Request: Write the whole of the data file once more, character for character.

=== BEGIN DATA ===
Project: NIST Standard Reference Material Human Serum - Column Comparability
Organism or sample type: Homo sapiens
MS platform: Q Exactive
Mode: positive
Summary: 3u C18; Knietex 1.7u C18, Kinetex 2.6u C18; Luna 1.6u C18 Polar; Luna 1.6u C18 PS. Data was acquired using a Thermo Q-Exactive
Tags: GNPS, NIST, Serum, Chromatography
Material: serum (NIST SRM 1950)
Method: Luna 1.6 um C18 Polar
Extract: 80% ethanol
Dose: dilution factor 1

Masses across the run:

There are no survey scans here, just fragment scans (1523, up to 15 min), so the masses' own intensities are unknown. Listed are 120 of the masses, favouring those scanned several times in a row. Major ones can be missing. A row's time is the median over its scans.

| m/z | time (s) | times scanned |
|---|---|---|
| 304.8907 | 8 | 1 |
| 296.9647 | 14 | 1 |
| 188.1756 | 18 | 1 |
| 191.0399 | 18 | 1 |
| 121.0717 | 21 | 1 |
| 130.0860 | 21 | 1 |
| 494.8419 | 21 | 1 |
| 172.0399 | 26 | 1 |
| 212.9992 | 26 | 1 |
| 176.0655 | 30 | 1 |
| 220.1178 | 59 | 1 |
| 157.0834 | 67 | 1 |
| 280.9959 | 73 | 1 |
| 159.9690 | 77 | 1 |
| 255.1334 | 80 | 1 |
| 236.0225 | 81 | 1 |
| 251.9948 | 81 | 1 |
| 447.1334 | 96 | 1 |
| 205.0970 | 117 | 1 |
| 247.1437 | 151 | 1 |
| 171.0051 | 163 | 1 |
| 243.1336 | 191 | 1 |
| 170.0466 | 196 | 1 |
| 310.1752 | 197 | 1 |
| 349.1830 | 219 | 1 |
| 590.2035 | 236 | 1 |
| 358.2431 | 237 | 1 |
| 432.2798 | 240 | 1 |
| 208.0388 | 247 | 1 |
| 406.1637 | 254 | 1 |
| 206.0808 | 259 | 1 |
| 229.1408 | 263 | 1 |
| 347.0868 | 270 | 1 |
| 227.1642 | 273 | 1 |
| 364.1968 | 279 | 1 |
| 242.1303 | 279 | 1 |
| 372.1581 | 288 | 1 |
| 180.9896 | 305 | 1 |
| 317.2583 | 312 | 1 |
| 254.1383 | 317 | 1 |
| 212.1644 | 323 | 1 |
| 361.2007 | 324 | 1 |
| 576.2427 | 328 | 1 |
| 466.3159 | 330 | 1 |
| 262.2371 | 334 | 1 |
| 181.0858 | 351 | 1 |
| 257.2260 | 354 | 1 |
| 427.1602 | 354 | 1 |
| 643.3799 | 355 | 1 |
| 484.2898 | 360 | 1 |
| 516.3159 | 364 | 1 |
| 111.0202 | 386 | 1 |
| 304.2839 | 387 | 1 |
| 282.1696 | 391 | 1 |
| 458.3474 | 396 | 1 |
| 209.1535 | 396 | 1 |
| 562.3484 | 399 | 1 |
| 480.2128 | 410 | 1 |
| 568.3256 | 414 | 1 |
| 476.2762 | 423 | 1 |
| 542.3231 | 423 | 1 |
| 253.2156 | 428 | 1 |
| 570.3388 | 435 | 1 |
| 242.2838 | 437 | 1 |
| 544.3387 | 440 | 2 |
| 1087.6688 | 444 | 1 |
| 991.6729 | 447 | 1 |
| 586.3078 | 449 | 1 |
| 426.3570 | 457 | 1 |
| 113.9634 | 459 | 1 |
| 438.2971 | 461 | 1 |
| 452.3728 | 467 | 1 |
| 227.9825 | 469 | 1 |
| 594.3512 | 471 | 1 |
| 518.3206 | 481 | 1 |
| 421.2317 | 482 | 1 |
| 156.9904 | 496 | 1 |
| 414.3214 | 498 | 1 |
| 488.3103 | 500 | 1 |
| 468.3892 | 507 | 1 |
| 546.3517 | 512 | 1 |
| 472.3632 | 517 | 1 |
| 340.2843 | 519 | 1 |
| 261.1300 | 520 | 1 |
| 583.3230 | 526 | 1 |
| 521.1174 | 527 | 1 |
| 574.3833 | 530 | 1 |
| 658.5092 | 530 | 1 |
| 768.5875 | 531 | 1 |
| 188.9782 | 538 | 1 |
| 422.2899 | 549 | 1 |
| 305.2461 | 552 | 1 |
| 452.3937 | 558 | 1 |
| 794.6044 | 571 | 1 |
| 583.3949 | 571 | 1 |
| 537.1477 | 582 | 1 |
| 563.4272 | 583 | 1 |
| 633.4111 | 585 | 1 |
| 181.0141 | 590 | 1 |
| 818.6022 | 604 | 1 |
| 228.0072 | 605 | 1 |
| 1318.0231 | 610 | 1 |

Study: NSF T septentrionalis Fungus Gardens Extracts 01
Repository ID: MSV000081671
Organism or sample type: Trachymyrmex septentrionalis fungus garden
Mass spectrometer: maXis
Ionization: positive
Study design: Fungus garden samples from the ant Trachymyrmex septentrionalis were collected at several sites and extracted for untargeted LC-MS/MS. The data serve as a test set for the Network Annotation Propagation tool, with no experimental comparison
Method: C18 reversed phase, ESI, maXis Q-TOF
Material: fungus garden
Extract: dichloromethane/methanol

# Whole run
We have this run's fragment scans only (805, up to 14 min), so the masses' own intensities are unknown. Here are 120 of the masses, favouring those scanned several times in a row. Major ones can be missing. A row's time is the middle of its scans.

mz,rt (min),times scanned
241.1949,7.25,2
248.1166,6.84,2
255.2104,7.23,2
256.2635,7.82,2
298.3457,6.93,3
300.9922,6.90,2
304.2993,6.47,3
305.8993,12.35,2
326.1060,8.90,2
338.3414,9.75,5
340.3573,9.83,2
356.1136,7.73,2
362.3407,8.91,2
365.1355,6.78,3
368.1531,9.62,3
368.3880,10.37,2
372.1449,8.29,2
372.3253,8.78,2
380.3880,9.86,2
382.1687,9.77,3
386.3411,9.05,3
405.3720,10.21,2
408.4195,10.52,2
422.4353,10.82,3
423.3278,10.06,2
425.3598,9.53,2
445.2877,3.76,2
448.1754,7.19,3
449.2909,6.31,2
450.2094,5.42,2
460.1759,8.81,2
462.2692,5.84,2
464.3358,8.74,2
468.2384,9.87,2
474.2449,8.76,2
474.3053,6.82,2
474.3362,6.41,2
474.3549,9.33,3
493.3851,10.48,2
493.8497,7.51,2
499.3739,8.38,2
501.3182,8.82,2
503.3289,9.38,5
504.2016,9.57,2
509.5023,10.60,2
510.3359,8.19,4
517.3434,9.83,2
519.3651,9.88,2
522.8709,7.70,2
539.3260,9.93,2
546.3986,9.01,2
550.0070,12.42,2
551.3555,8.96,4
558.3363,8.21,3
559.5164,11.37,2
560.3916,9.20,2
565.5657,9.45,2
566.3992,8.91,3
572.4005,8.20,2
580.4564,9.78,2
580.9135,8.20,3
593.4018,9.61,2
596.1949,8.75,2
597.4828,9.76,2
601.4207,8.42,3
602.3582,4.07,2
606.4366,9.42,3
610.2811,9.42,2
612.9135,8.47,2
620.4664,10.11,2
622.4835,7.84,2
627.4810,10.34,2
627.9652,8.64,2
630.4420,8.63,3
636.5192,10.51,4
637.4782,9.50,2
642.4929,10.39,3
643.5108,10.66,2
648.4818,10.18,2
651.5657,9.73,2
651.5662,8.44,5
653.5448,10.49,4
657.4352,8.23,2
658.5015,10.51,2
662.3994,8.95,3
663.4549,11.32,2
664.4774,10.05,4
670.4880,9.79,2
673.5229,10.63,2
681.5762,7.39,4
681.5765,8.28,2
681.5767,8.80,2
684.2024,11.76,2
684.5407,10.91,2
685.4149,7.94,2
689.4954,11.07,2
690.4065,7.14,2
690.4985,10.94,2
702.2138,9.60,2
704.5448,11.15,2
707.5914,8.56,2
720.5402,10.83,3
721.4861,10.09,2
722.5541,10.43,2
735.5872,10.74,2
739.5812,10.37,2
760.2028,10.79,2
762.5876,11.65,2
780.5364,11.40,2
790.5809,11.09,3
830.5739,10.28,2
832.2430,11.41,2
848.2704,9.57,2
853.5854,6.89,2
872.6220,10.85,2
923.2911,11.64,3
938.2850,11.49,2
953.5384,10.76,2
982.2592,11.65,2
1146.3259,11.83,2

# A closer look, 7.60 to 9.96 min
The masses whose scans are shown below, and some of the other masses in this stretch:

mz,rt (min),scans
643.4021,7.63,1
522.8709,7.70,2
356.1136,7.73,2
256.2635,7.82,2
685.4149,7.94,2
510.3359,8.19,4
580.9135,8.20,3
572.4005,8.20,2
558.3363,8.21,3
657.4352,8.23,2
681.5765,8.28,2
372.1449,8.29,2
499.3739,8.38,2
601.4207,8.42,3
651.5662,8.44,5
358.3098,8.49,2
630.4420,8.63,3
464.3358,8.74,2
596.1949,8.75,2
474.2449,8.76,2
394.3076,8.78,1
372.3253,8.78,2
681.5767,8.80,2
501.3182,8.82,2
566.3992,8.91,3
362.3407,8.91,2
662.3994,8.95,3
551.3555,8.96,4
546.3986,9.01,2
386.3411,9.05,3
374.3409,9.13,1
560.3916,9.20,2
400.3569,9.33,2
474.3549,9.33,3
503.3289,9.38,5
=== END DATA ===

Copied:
Project: NIST Standard Reference Material Human Serum - Column Comparability
Organism or sample type: Homo sapiens
MS platform: Q Exactive
Mode: positive
Summary: 3u C18; Knietex 1.7u C18, Kinetex 2.6u C18; Luna 1.6u C18 Polar; Luna 1.6u C18 PS. Data was acquired using a Thermo Q-Exactive
Tags: GNPS, NIST, Serum, Chromatography
Material: serum (NIST SRM 1950)
Method: Luna 1.6 um C18 Polar
Extract: 80% ethanol
Dose: dilution factor 1

Masses across the run:

There are no survey scans here, just fragment scans (1523, up to 15 min), so the masses' own intensities are unknown. Listed are 120 of the masses, favouring those scanned several times in a row. Major ones can be missing. A row's time is the median over its scans.

| m/z | time (s) | times scanned |
|---|---|---|
| 304.8907 | 8 | 1 |
| 296.9647 | 14 | 1 |
| 188.1756 | 18 | 1 |
| 191.0399 | 18 | 1 |
| 121.0717 | 21 | 1 |
| 130.0860 | 21 | 1 |
| 494.8419 | 21 | 1 |
| 172.0399 | 26 | 1 |
| 212.9992 | 26 | 1 |
| 176.0655 | 30 | 1 |
| 220.1178 | 59 | 1 |
| 157.0834 | 67 | 1 |
| 280.9959 | 73 | 1 |
| 159.9690 | 77 | 1 |
| 255.1334 | 80 | 1 |
| 236.0225 | 81 | 1 |
| 251.9948 | 81 | 1 |
| 447.1334 | 96 | 1 |
| 205.0970 | 117 | 1 |
| 247.1437 | 151 | 1 |
| 171.0051 | 163 | 1 |
| 243.1336 | 191 | 1 |
| 170.0466 | 196 | 1 |
| 310.1752 | 197 | 1 |
| 349.1830 | 219 | 1 |
| 590.2035 | 236 | 1 |
| 358.2431 | 237 | 1 |
| 432.2798 | 240 | 1 |
| 208.0388 | 247 | 1 |
| 406.1637 | 254 | 1 |
| 206.0808 | 259 | 1 |
| 229.1408 | 263 | 1 |
| 347.0868 | 270 | 1 |
| 227.1642 | 273 | 1 |
| 364.1968 | 279 | 1 |
| 242.1303 | 279 | 1 |
| 372.1581 | 288 | 1 |
| 180.9896 | 305 | 1 |
| 317.2583 | 312 | 1 |
| 254.1383 | 317 | 1 |
| 212.1644 | 323 | 1 |
| 361.2007 | 324 | 1 |
| 576.2427 | 328 | 1 |
| 466.3159 | 330 | 1 |
| 262.2371 | 334 | 1 |
| 181.0858 | 351 | 1 |
| 257.2260 | 354 | 1 |
| 427.1602 | 354 | 1 |
| 643.3799 | 355 | 1 |
| 484.2898 | 360 | 1 |
| 516.3159 | 364 | 1 |
| 111.0202 | 386 | 1 |
| 304.2839 | 387 | 1 |
| 282.1696 | 391 | 1 |
| 458.3474 | 396 | 1 |
| 209.1535 | 396 | 1 |
| 562.3484 | 399 | 1 |
| 480.2128 | 410 | 1 |
| 568.3256 | 414 | 1 |
| 476.2762 | 423 | 1 |
| 542.3231 | 423 | 1 |
| 253.2156 | 428 | 1 |
| 570.3388 | 435 | 1 |
| 242.2838 | 437 | 1 |
| 544.3387 | 440 | 2 |
| 1087.6688 | 444 | 1 |
| 991.6729 | 447 | 1 |
| 586.3078 | 449 | 1 |
| 426.3570 | 457 | 1 |
| 113.9634 | 459 | 1 |
| 438.2971 | 461 | 1 |
| 452.3728 | 467 | 1 |
| 227.9825 | 469 | 1 |
| 594.3512 | 471 | 1 |
| 518.3206 | 481 | 1 |
| 421.2317 | 482 | 1 |
| 156.9904 | 496 | 1 |
| 414.3214 | 498 | 1 |
| 488.3103 | 500 | 1 |
| 468.3892 | 507 | 1 |
| 546.3517 | 512 | 1 |
| 472.3632 | 517 | 1 |
| 340.2843 | 519 | 1 |
| 261.1300 | 520 | 1 |
| 583.3230 | 526 | 1 |
| 521.1174 | 527 | 1 |
| 574.3833 | 530 | 1 |
| 658.5092 | 530 | 1 |
| 768.5875 | 531 | 1 |
| 188.9782 | 538 | 1 |
| 422.2899 | 549 | 1 |
| 305.2461 | 552 | 1 |
| 452.3937 | 558 | 1 |
| 794.6044 | 571 | 1 |
| 583.3949 | 571 | 1 |
| 537.1477 | 582 | 1 |
| 563.4272 | 583 | 1 |
| 633.4111 | 585 | 1 |
| 181.0141 | 590 | 1 |
| 818.6022 | 604 | 1 |
| 228.0072 | 605 | 1 |
| 1318.0231 | 610 | 1 |

Study: NSF T septentrionalis Fungus Gardens Extracts 01
Repository ID: MSV000081671
Organism or sample type: Trachymyrmex septentrionalis fungus garden
Mass spectrometer: maXis
Ionization: positive
Study design: Fungus garden samples from the ant Trachymyrmex septentrionalis were collected at several sites and extracted for untargeted LC-MS/MS. The data serve as a test set for the Network Annotation Propagation tool, with no experimental comparison
Method: C18 reversed phase, ESI, maXis Q-TOF
Material: fungus garden
Extract: dichloromethane/methanol

# Whole run
We have this run's fragment scans only (805, up to 14 min), so the masses' own intensities are unknown. Here are 120 of the masses, favouring those scanned several times in a row. Major ones can be missing. A row's time is the middle of its scans.

mz,rt (min),times scanned
241.1949,7.25,2
248.1166,6.84,2
255.2104,7.23,2
256.2635,7.82,2
298.3457,6.93,3
300.9922,6.90,2
304.2993,6.47,3
305.8993,12.35,2
326.1060,8.90,2
338.3414,9.75,5
340.3573,9.83,2
356.1136,7.73,2
362.3407,8.91,2
365.1355,6.78,3
368.1531,9.62,3
368.3880,10.37,2
372.1449,8.29,2
372.3253,8.78,2
380.3880,9.86,2
382.1687,9.77,3
386.3411,9.05,3
405.3720,10.21,2
408.4195,10.52,2
422.4353,10.82,3
423.3278,10.06,2
425.3598,9.53,2
445.2877,3.76,2
448.1754,7.19,3
449.2909,6.31,2
450.2094,5.42,2
460.1759,8.81,2
462.2692,5.84,2
464.3358,8.74,2
468.2384,9.87,2
474.2449,8.76,2
474.3053,6.82,2
474.3362,6.41,2
474.3549,9.33,3
493.3851,10.48,2
493.8497,7.51,2
499.3739,8.38,2
501.3182,8.82,2
503.3289,9.38,5
504.2016,9.57,2
509.5023,10.60,2
510.3359,8.19,4
517.3434,9.83,2
519.3651,9.88,2
522.8709,7.70,2
539.3260,9.93,2
546.3986,9.01,2
550.0070,12.42,2
551.3555,8.96,4
558.3363,8.21,3
559.5164,11.37,2
560.3916,9.20,2
565.5657,9.45,2
566.3992,8.91,3
572.4005,8.20,2
580.4564,9.78,2
580.9135,8.20,3
593.4018,9.61,2
596.1949,8.75,2
597.4828,9.76,2
601.4207,8.42,3
602.3582,4.07,2
606.4366,9.42,3
610.2811,9.42,2
612.9135,8.47,2
620.4664,10.11,2
622.4835,7.84,2
627.4810,10.34,2
627.9652,8.64,2
630.4420,8.63,3
636.5192,10.51,4
637.4782,9.50,2
642.4929,10.39,3
643.5108,10.66,2
648.4818,10.18,2
651.5657,9.73,2
651.5662,8.44,5
653.5448,10.49,4
657.4352,8.23,2
658.5015,10.51,2
662.3994,8.95,3
663.4549,11.32,2
664.4774,10.05,4
670.4880,9.79,2
673.5229,10.63,2
681.5762,7.39,4
681.5765,8.28,2
681.5767,8.80,2
684.2024,11.76,2
684.5407,10.91,2
685.4149,7.94,2
689.4954,11.07,2
690.4065,7.14,2
690.4985,10.94,2
702.2138,9.60,2
704.5448,11.15,2
707.5914,8.56,2
720.5402,10.83,3
721.4861,10.09,2
722.5541,10.43,2
735.5872,10.74,2
739.5812,10.37,2
760.2028,10.79,2
762.5876,11.65,2
780.5364,11.40,2
790.5809,11.09,3
830.5739,10.28,2
832.2430,11.41,2
848.2704,9.57,2
853.5854,6.89,2
872.6220,10.85,2
923.2911,11.64,3
938.2850,11.49,2
953.5384,10.76,2
982.2592,11.65,2
1146.3259,11.83,2

# A closer look, 7.60 to 9.96 min
The masses whose scans are shown below, and some of the other masses in this stretch:

mz,rt (min),scans
643.4021,7.63,1
522.8709,7.70,2
356.1136,7.73,2
256.2635,7.82,2
685.4149,7.94,2
510.3359,8.19,4
580.9135,8.20,3
572.4005,8.20,2
558.3363,8.21,3
657.4352,8.23,2
681.5765,8.28,2
372.1449,8.29,2
499.3739,8.38,2
601.4207,8.42,3
651.5662,8.44,5
358.3098,8.49,2
630.4420,8.63,3
464.3358,8.74,2
596.1949,8.75,2
474.2449,8.76,2
394.3076,8.78,1
372.3253,8.78,2
681.5767,8.80,2
501.3182,8.82,2
566.3992,8.91,3
362.3407,8.91,2
662.3994,8.95,3
551.3555,8.96,4
546.3986,9.01,2
386.3411,9.05,3
374.3409,9.13,1
560.3916,9.20,2
400.3569,9.33,2
474.3549,9.33,3
503.3289,9.38,5